Monday, November 17, 2008

Thoughts on Classics for Kids

I've written before about the simplified versions of classic literature, intended for children (but am too lazy at the moment to dig up the post).

In doing research this week for homeschooling supplies (now that he's FIVE *gasp* I feel I must start more formally and in earnest), I stumbled across Shakespeare for children, and started thinking about this topic again and wondering how on earth anyone can be against such a wonderful tool.

And I came up with an analogy.

When Dylan was new, no one in their right mind would have dreamed of feeding him carrot sticks. He didn't have any teeth, didn't have any clue about chewing even if he'd had them, and he would have choked.

But carrots were so good for him. Should he wait to enjoy carrots until he had all of his teeth? Could he not benefit from them and enjoy them?

Of course he could. No, he couldn't experience the wonderful snap and the crunch of a raw carrot, but there's more to a carrot than the snap and the crunch. He could learn to like the taste of a carrot, and benefit from the nutrition.

And so we pureed them. And he loved them, of course. It didn't make them NOT carrots. It just made them age-appropriate carrots.

Now he is older, has some teeth, but he still can't handle raw carrots. He doesn't need them pureed, however. Now he can have them steamed.

And in another year or so, he'll be ready for small pieces of raw carrot. He'll already know and like the taste, and be primed for the snap and the crunch of the "real" thing.

So it is with literature adapted for children (keep in mind I am not referring to children's literature - a whole other matter). Yes, it's simplified; some might even call it "dumbed-down." But I have to wonder why that is a bad thing. Can they not benefit from literature even from the youngest of ages? Can literature not grow with the child? Can we not instill appreciation in our children at an early age?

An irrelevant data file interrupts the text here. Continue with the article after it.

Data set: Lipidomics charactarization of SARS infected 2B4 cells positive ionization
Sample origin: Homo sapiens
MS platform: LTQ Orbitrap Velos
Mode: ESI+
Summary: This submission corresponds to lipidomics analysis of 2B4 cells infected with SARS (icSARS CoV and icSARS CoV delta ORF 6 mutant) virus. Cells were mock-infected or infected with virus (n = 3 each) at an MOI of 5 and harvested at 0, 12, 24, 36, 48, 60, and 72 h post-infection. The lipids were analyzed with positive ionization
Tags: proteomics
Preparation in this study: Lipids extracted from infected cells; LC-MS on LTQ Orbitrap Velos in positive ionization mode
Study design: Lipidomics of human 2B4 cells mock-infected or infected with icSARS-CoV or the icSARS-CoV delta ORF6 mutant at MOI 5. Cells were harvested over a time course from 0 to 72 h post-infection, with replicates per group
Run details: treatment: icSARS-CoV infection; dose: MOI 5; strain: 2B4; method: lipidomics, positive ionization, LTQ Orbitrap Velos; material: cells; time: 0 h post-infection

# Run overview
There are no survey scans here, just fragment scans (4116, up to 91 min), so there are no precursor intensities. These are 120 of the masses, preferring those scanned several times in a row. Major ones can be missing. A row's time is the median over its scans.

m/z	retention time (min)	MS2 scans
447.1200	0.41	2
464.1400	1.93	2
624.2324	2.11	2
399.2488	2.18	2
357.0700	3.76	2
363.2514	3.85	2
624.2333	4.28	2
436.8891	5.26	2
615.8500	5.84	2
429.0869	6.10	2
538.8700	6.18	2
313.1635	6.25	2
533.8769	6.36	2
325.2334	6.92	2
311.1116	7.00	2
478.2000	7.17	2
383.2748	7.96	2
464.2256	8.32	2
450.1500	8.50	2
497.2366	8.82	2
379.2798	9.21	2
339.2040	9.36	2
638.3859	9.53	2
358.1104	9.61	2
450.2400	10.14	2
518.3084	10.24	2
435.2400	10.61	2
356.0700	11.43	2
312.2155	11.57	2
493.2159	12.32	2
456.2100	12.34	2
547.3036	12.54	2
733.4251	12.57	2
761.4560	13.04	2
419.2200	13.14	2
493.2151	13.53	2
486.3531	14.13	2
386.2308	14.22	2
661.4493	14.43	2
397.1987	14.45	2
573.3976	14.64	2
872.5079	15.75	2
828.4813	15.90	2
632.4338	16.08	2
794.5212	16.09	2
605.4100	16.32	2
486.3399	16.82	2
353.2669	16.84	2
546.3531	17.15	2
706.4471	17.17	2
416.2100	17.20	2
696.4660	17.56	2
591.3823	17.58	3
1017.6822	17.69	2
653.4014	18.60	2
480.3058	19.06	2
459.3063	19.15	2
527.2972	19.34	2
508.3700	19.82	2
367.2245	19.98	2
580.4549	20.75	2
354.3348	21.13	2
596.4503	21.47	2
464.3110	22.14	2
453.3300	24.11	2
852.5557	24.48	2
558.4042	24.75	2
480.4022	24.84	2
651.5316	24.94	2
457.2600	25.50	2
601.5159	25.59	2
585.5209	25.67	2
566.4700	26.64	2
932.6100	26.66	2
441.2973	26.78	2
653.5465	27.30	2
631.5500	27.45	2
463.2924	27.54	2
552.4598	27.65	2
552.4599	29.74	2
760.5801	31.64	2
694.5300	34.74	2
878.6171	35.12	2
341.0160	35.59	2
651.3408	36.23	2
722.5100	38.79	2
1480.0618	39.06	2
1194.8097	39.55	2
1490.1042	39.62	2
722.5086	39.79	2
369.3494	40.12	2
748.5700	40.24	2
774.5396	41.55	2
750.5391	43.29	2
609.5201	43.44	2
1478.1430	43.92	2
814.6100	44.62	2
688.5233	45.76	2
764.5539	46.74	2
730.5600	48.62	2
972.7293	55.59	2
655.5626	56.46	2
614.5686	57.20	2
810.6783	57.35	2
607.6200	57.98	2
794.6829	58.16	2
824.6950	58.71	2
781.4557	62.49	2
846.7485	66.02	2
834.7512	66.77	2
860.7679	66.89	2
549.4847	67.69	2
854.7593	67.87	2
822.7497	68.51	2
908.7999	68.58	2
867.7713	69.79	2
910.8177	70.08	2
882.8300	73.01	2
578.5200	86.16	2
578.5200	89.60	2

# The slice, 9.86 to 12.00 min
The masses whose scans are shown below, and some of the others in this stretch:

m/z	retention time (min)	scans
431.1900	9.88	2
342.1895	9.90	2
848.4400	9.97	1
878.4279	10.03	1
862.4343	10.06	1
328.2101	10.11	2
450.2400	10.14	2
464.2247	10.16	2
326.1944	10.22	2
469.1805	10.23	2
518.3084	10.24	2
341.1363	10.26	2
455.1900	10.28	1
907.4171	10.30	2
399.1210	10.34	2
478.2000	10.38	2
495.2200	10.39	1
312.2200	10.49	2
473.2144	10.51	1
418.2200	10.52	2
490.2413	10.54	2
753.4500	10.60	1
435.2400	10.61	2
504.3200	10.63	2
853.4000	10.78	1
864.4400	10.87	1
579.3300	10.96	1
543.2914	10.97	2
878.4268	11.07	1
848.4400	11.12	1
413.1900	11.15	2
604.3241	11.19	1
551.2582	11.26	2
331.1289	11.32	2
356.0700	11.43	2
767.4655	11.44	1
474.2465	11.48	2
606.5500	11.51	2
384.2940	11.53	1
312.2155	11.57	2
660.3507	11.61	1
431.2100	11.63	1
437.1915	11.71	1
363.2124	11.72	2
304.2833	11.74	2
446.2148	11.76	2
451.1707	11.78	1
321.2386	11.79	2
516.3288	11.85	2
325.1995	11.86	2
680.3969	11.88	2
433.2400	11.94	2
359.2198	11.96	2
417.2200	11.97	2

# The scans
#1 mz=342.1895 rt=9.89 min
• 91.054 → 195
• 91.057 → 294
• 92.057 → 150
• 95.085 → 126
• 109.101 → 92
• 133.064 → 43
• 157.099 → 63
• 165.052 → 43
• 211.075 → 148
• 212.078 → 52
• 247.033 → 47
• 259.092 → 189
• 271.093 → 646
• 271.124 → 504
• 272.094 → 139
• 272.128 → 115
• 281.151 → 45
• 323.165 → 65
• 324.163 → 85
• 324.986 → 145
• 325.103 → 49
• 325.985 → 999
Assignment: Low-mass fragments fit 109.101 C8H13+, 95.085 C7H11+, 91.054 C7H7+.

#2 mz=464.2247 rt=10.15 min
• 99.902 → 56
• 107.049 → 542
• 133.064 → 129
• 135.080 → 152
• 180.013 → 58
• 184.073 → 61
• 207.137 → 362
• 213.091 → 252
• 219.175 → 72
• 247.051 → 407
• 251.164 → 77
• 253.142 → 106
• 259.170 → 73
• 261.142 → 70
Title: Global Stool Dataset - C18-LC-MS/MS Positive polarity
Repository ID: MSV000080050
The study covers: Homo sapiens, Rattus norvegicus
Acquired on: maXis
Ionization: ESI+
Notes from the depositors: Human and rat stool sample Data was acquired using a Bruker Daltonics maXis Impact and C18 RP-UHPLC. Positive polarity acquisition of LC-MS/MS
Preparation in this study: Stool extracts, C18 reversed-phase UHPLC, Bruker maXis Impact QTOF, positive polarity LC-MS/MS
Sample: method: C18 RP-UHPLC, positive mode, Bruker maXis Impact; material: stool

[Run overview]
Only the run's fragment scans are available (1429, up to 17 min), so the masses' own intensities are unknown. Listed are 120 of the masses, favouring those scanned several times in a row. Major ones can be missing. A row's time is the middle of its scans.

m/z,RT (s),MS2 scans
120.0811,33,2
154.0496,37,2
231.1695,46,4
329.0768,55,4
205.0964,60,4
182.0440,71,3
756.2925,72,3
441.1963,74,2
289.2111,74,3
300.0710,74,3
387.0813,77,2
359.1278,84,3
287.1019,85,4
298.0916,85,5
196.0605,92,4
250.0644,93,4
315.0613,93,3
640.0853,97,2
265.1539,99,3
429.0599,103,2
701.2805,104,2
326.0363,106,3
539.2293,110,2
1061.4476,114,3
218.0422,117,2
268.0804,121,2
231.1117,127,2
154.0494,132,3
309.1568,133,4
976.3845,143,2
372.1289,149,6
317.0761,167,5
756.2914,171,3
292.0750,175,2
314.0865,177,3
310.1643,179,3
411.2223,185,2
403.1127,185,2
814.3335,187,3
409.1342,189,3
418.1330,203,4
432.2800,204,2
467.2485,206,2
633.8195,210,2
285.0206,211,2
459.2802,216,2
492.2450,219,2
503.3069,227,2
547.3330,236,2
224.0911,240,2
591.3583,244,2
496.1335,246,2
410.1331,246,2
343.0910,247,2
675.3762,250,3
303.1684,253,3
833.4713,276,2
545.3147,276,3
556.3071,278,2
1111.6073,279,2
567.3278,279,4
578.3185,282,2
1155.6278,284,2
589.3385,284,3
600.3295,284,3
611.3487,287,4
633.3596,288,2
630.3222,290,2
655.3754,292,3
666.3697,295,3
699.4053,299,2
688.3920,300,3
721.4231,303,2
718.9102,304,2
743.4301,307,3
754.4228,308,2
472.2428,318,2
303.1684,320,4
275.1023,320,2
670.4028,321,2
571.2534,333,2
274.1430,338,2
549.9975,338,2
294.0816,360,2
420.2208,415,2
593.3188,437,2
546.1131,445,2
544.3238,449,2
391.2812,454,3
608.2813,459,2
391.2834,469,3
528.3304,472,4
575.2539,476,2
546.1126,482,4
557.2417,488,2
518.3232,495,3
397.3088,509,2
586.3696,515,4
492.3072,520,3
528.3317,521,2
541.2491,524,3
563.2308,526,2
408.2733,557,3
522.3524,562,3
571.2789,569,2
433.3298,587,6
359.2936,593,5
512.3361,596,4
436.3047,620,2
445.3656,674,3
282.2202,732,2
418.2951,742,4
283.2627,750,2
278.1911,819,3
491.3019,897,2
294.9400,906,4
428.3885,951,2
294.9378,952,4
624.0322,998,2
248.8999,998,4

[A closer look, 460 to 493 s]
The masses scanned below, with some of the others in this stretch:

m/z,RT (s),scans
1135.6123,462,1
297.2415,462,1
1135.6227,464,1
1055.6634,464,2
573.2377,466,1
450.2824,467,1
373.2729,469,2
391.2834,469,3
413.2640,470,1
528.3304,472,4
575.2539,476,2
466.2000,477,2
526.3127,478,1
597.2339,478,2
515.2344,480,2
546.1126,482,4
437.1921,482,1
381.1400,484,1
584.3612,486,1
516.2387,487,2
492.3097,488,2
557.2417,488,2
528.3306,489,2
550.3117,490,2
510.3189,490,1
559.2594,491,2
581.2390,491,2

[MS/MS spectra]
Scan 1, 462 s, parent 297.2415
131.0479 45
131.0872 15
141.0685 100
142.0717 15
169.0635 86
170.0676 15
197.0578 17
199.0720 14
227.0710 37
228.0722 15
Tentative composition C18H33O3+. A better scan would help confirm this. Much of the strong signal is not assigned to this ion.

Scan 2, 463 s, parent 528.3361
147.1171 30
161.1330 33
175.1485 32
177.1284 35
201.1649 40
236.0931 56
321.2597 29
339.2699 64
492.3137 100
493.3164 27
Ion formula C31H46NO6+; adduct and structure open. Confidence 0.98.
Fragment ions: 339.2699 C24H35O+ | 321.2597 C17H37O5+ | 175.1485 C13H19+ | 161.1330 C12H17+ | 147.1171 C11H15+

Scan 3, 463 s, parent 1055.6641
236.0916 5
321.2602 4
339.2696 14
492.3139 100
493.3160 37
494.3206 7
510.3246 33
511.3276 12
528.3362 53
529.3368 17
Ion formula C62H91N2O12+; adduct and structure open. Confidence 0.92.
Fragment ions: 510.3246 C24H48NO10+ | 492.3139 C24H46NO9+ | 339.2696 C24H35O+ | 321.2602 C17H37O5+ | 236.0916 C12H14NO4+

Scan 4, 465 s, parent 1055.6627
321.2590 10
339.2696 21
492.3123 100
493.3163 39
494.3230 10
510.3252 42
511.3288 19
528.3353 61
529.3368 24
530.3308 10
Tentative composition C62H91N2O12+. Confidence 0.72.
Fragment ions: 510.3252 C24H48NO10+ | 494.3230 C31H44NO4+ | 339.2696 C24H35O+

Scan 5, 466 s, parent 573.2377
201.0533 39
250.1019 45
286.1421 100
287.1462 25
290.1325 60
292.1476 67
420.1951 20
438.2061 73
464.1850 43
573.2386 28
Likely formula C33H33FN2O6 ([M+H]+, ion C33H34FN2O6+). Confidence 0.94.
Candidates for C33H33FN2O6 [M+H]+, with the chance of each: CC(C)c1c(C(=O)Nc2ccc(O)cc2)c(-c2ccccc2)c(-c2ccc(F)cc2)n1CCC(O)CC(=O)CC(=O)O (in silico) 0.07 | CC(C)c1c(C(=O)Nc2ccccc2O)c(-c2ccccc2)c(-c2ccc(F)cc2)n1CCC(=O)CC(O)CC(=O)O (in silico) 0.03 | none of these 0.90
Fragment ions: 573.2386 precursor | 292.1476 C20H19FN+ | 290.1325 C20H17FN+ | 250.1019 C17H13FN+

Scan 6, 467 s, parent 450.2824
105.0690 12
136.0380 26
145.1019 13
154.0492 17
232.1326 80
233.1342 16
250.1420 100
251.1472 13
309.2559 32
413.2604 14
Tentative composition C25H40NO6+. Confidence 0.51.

Yes, I read to Ethan above his age (as I think we all should, frankly), but even I am not going to try to make him sit still for Dumas or Hugo at this age. It would be ridiculous. He would "choke."

I know that I am preaching to the choir here, but I wanted to throw yet another argument-in-favor onto the pile.


Kerrie said...

Oh how did I miss this post Ami!?
THANK you, brilliant!

I've also encountered the taboo of mentioning age appropriate literary adaptations in some highbrow homeschooling circles. I guess my own 5 year old will never be in Mensa because right now she definitely lacks any appreciation for Hamlet in it's original, unabridged glory. :-P

Now here's a loaded question, what do you think about this same topic as it relates to scripture?

I'll 'fess up my view first. :-)
I believe my younger children do well starting with "Children's Bibles" (Which is different from "Bible Stories", I'm sure you know what I mean!)
I often wonder if all those who say The Word can't be accurately translated or abosorbed if it's carefully written for a child's comprehension are reading their own Bibles from scrolls written in Greek and Hebrew! ;-)

Mommy said...

You know, I have to say that "younger" translations don't bother me the way they seem to bother some people. Mind you, I'm not talking Bible Stories either, or even paraphrases, but an actual translation. I have no problem with them. Right now Ethan is using CEV.

LOL @ the Greek and Hebrew comment!